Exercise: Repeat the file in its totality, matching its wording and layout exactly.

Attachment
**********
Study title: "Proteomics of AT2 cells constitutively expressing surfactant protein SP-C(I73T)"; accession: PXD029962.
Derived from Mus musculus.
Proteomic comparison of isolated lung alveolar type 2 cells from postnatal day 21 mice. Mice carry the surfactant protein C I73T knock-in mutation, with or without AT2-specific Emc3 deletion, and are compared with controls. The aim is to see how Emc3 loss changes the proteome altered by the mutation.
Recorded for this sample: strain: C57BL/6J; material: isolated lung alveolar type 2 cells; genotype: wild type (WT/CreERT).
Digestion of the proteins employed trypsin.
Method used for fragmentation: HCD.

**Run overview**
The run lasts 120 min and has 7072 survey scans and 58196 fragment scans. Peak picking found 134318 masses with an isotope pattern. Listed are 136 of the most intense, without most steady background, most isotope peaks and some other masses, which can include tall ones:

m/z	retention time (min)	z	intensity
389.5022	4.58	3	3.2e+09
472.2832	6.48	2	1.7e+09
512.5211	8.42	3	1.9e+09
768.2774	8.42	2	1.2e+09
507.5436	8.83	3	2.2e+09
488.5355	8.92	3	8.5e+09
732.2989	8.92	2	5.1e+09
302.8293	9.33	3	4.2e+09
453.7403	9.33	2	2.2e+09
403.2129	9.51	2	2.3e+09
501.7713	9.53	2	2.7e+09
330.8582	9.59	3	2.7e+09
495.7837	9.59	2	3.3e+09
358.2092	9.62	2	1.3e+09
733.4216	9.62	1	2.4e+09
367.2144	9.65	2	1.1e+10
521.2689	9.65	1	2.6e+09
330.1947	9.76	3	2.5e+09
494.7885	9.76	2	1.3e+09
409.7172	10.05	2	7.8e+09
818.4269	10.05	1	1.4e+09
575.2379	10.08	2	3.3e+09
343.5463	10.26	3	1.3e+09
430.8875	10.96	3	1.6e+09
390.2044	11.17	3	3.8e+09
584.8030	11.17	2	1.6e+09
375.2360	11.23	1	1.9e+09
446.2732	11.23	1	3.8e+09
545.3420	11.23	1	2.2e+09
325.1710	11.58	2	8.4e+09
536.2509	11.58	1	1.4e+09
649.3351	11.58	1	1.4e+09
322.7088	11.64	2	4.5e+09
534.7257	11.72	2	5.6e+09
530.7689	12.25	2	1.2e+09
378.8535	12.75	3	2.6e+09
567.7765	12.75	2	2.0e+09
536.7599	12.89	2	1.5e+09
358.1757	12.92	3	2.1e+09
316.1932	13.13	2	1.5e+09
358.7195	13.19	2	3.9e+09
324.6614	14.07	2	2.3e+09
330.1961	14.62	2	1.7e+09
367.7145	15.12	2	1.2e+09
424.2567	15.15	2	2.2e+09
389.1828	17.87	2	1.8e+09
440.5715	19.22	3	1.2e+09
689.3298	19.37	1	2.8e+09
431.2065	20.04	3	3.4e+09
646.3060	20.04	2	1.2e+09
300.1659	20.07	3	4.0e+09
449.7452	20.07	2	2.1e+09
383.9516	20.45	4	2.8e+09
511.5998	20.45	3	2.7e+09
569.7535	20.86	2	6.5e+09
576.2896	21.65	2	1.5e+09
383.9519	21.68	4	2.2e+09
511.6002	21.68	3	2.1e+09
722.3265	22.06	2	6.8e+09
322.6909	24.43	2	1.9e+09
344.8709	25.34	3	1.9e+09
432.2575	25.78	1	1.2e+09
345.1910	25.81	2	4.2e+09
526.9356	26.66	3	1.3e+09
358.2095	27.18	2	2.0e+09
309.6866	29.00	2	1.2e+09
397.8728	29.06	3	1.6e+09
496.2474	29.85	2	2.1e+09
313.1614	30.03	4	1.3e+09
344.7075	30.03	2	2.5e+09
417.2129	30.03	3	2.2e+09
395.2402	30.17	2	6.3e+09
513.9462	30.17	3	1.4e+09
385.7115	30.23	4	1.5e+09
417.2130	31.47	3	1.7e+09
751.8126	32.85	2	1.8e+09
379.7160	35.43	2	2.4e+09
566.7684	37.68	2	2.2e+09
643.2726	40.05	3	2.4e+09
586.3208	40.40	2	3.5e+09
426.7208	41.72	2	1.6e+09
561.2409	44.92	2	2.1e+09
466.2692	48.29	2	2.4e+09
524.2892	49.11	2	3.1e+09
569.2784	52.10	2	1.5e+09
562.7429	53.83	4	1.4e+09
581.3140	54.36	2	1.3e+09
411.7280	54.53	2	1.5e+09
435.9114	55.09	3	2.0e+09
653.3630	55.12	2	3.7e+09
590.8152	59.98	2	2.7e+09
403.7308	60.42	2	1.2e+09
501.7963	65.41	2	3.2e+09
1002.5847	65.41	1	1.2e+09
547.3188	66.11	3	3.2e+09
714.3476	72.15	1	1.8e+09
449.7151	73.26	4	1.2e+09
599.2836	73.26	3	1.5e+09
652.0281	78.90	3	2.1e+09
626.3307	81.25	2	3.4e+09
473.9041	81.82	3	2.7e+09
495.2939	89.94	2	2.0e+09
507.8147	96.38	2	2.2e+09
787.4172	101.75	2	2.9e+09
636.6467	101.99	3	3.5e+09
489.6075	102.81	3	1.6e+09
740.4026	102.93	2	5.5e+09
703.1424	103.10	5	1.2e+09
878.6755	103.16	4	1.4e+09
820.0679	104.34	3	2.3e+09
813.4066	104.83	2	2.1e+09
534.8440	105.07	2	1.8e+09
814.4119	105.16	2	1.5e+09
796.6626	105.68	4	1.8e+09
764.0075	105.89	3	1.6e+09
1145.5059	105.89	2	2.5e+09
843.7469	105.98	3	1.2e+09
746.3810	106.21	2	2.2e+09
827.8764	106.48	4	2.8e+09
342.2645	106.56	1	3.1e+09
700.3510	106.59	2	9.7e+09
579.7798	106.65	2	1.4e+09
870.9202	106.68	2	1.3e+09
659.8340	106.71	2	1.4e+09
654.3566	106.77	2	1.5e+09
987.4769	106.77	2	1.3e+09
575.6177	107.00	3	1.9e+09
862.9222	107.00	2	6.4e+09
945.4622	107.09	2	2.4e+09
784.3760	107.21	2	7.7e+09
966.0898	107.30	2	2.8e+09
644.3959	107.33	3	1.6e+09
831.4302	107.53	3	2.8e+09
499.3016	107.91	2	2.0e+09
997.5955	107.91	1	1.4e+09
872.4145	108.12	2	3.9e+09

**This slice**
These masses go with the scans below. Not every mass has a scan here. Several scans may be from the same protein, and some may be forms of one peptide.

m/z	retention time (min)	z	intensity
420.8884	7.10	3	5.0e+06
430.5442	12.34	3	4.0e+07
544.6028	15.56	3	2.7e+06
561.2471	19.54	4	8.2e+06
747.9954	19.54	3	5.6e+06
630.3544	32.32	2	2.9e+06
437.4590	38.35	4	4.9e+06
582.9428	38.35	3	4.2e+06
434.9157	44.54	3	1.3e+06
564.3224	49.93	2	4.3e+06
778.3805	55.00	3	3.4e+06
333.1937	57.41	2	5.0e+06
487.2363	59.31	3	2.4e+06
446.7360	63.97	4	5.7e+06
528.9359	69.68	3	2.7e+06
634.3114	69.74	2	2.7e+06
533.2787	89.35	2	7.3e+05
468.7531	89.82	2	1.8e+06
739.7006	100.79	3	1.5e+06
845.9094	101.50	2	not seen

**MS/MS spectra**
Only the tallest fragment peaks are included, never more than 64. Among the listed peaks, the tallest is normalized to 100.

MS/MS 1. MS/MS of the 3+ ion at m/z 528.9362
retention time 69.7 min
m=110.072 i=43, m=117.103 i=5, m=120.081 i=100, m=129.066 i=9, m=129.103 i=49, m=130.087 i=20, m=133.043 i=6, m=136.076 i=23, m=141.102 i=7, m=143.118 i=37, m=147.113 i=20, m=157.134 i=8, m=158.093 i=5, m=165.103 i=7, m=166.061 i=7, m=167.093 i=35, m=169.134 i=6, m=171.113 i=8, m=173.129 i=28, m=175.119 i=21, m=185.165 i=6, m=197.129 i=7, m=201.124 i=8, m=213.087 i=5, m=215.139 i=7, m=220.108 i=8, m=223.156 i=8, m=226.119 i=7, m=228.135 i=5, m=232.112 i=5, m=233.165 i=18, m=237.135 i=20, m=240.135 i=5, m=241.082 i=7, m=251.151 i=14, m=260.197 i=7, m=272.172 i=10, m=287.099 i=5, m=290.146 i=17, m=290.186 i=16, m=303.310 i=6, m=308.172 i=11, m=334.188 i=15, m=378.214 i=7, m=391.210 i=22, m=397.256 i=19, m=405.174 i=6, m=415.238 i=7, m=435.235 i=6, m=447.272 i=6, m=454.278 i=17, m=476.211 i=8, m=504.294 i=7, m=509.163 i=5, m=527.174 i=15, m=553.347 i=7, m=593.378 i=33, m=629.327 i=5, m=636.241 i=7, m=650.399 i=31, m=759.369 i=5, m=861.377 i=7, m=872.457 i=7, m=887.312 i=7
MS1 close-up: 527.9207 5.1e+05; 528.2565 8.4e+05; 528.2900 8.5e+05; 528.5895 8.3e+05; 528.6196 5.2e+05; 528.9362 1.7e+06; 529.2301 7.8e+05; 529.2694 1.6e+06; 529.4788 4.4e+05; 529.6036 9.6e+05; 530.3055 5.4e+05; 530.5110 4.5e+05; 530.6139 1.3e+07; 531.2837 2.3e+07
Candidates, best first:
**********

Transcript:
Study title: "Proteomics of AT2 cells constitutively expressing surfactant protein SP-C(I73T)"; accession: PXD029962.
Derived from Mus musculus.
Proteomic comparison of isolated lung alveolar type 2 cells from postnatal day 21 mice. Mice carry the surfactant protein C I73T knock-in mutation, with or without AT2-specific Emc3 deletion, and are compared with controls. The aim is to see how Emc3 loss changes the proteome altered by the mutation.
Recorded for this sample: strain: C57BL/6J; material: isolated lung alveolar type 2 cells; genotype: wild type (WT/CreERT).
Digestion of the proteins employed trypsin.
Method used for fragmentation: HCD.

**Run overview**
The run lasts 120 min and has 7072 survey scans and 58196 fragment scans. Peak picking found 134318 masses with an isotope pattern. Listed are 136 of the most intense, without most steady background, most isotope peaks and some other masses, which can include tall ones:

m/z	retention time (min)	z	intensity
389.5022	4.58	3	3.2e+09
472.2832	6.48	2	1.7e+09
512.5211	8.42	3	1.9e+09
768.2774	8.42	2	1.2e+09
507.5436	8.83	3	2.2e+09
488.5355	8.92	3	8.5e+09
732.2989	8.92	2	5.1e+09
302.8293	9.33	3	4.2e+09
453.7403	9.33	2	2.2e+09
403.2129	9.51	2	2.3e+09
501.7713	9.53	2	2.7e+09
330.8582	9.59	3	2.7e+09
495.7837	9.59	2	3.3e+09
358.2092	9.62	2	1.3e+09
733.4216	9.62	1	2.4e+09
367.2144	9.65	2	1.1e+10
521.2689	9.65	1	2.6e+09
330.1947	9.76	3	2.5e+09
494.7885	9.76	2	1.3e+09
409.7172	10.05	2	7.8e+09
818.4269	10.05	1	1.4e+09
575.2379	10.08	2	3.3e+09
343.5463	10.26	3	1.3e+09
430.8875	10.96	3	1.6e+09
390.2044	11.17	3	3.8e+09
584.8030	11.17	2	1.6e+09
375.2360	11.23	1	1.9e+09
446.2732	11.23	1	3.8e+09
545.3420	11.23	1	2.2e+09
325.1710	11.58	2	8.4e+09
536.2509	11.58	1	1.4e+09
649.3351	11.58	1	1.4e+09
322.7088	11.64	2	4.5e+09
534.7257	11.72	2	5.6e+09
530.7689	12.25	2	1.2e+09
378.8535	12.75	3	2.6e+09
567.7765	12.75	2	2.0e+09
536.7599	12.89	2	1.5e+09
358.1757	12.92	3	2.1e+09
316.1932	13.13	2	1.5e+09
358.7195	13.19	2	3.9e+09
324.6614	14.07	2	2.3e+09
330.1961	14.62	2	1.7e+09
367.7145	15.12	2	1.2e+09
424.2567	15.15	2	2.2e+09
389.1828	17.87	2	1.8e+09
440.5715	19.22	3	1.2e+09
689.3298	19.37	1	2.8e+09
431.2065	20.04	3	3.4e+09
646.3060	20.04	2	1.2e+09
300.1659	20.07	3	4.0e+09
449.7452	20.07	2	2.1e+09
383.9516	20.45	4	2.8e+09
511.5998	20.45	3	2.7e+09
569.7535	20.86	2	6.5e+09
576.2896	21.65	2	1.5e+09
383.9519	21.68	4	2.2e+09
511.6002	21.68	3	2.1e+09
722.3265	22.06	2	6.8e+09
322.6909	24.43	2	1.9e+09
344.8709	25.34	3	1.9e+09
432.2575	25.78	1	1.2e+09
345.1910	25.81	2	4.2e+09
526.9356	26.66	3	1.3e+09
358.2095	27.18	2	2.0e+09
309.6866	29.00	2	1.2e+09
397.8728	29.06	3	1.6e+09
496.2474	29.85	2	2.1e+09
313.1614	30.03	4	1.3e+09
344.7075	30.03	2	2.5e+09
417.2129	30.03	3	2.2e+09
395.2402	30.17	2	6.3e+09
513.9462	30.17	3	1.4e+09
385.7115	30.23	4	1.5e+09
417.2130	31.47	3	1.7e+09
751.8126	32.85	2	1.8e+09
379.7160	35.43	2	2.4e+09
566.7684	37.68	2	2.2e+09
643.2726	40.05	3	2.4e+09
586.3208	40.40	2	3.5e+09
426.7208	41.72	2	1.6e+09
561.2409	44.92	2	2.1e+09
466.2692	48.29	2	2.4e+09
524.2892	49.11	2	3.1e+09
569.2784	52.10	2	1.5e+09
562.7429	53.83	4	1.4e+09
581.3140	54.36	2	1.3e+09
411.7280	54.53	2	1.5e+09
435.9114	55.09	3	2.0e+09
653.3630	55.12	2	3.7e+09
590.8152	59.98	2	2.7e+09
403.7308	60.42	2	1.2e+09
501.7963	65.41	2	3.2e+09
1002.5847	65.41	1	1.2e+09
547.3188	66.11	3	3.2e+09
714.3476	72.15	1	1.8e+09
449.7151	73.26	4	1.2e+09
599.2836	73.26	3	1.5e+09
652.0281	78.90	3	2.1e+09
626.3307	81.25	2	3.4e+09
473.9041	81.82	3	2.7e+09
495.2939	89.94	2	2.0e+09
507.8147	96.38	2	2.2e+09
787.4172	101.75	2	2.9e+09
636.6467	101.99	3	3.5e+09
489.6075	102.81	3	1.6e+09
740.4026	102.93	2	5.5e+09
703.1424	103.10	5	1.2e+09
878.6755	103.16	4	1.4e+09
820.0679	104.34	3	2.3e+09
813.4066	104.83	2	2.1e+09
534.8440	105.07	2	1.8e+09
814.4119	105.16	2	1.5e+09
796.6626	105.68	4	1.8e+09
764.0075	105.89	3	1.6e+09
1145.5059	105.89	2	2.5e+09
843.7469	105.98	3	1.2e+09
746.3810	106.21	2	2.2e+09
827.8764	106.48	4	2.8e+09
342.2645	106.56	1	3.1e+09
700.3510	106.59	2	9.7e+09
579.7798	106.65	2	1.4e+09
870.9202	106.68	2	1.3e+09
659.8340	106.71	2	1.4e+09
654.3566	106.77	2	1.5e+09
987.4769	106.77	2	1.3e+09
575.6177	107.00	3	1.9e+09
862.9222	107.00	2	6.4e+09
945.4622	107.09	2	2.4e+09
784.3760	107.21	2	7.7e+09
966.0898	107.30	2	2.8e+09
644.3959	107.33	3	1.6e+09
831.4302	107.53	3	2.8e+09
499.3016	107.91	2	2.0e+09
997.5955	107.91	1	1.4e+09
872.4145	108.12	2	3.9e+09

**This slice**
These masses go with the scans below. Not every mass has a scan here. Several scans may be from the same protein, and some may be forms of one peptide.

m/z	retention time (min)	z	intensity
420.8884	7.10	3	5.0e+06
430.5442	12.34	3	4.0e+07
544.6028	15.56	3	2.7e+06
561.2471	19.54	4	8.2e+06
747.9954	19.54	3	5.6e+06
630.3544	32.32	2	2.9e+06
437.4590	38.35	4	4.9e+06
582.9428	38.35	3	4.2e+06
434.9157	44.54	3	1.3e+06
564.3224	49.93	2	4.3e+06
778.3805	55.00	3	3.4e+06
333.1937	57.41	2	5.0e+06
487.2363	59.31	3	2.4e+06
446.7360	63.97	4	5.7e+06
528.9359	69.68	3	2.7e+06
634.3114	69.74	2	2.7e+06
533.2787	89.35	2	7.3e+05
468.7531	89.82	2	1.8e+06
739.7006	100.79	3	1.5e+06
845.9094	101.50	2	not seen

**MS/MS spectra**
Only the tallest fragment peaks are included, never more than 64. Among the listed peaks, the tallest is normalized to 100.

MS/MS 1. MS/MS of the 3+ ion at m/z 528.9362
retention time 69.7 min
m=110.072 i=43, m=117.103 i=5, m=120.081 i=100, m=129.066 i=9, m=129.103 i=49, m=130.087 i=20, m=133.043 i=6, m=136.076 i=23, m=141.102 i=7, m=143.118 i=37, m=147.113 i=20, m=157.134 i=8, m=158.093 i=5, m=165.103 i=7, m=166.061 i=7, m=167.093 i=35, m=169.134 i=6, m=171.113 i=8, m=173.129 i=28, m=175.119 i=21, m=185.165 i=6, m=197.129 i=7, m=201.124 i=8, m=213.087 i=5, m=215.139 i=7, m=220.108 i=8, m=223.156 i=8, m=226.119 i=7, m=228.135 i=5, m=232.112 i=5, m=233.165 i=18, m=237.135 i=20, m=240.135 i=5, m=241.082 i=7, m=251.151 i=14, m=260.197 i=7, m=272.172 i=10, m=287.099 i=5, m=290.146 i=17, m=290.186 i=16, m=303.310 i=6, m=308.172 i=11, m=334.188 i=15, m=378.214 i=7, m=391.210 i=22, m=397.256 i=19, m=405.174 i=6, m=415.238 i=7, m=435.235 i=6, m=447.272 i=6, m=454.278 i=17, m=476.211 i=8, m=504.294 i=7, m=509.163 i=5, m=527.174 i=15, m=553.347 i=7, m=593.378 i=33, m=629.327 i=5, m=636.241 i=7, m=650.399 i=31, m=759.369 i=5, m=861.377 i=7, m=872.457 i=7, m=887.312 i=7
MS1 close-up: 527.9207 5.1e+05; 528.2565 8.4e+05; 528.2900 8.5e+05; 528.5895 8.3e+05; 528.6196 5.2e+05; 528.9362 1.7e+06; 529.2301 7.8e+05; 529.2694 1.6e+06; 529.4788 4.4e+05; 529.6036 9.6e+05; 530.3055 5.4e+05; 530.5110 4.5e+05; 530.6139 1.3e+07; 531.2837 2.3e+07
Candidates, best first: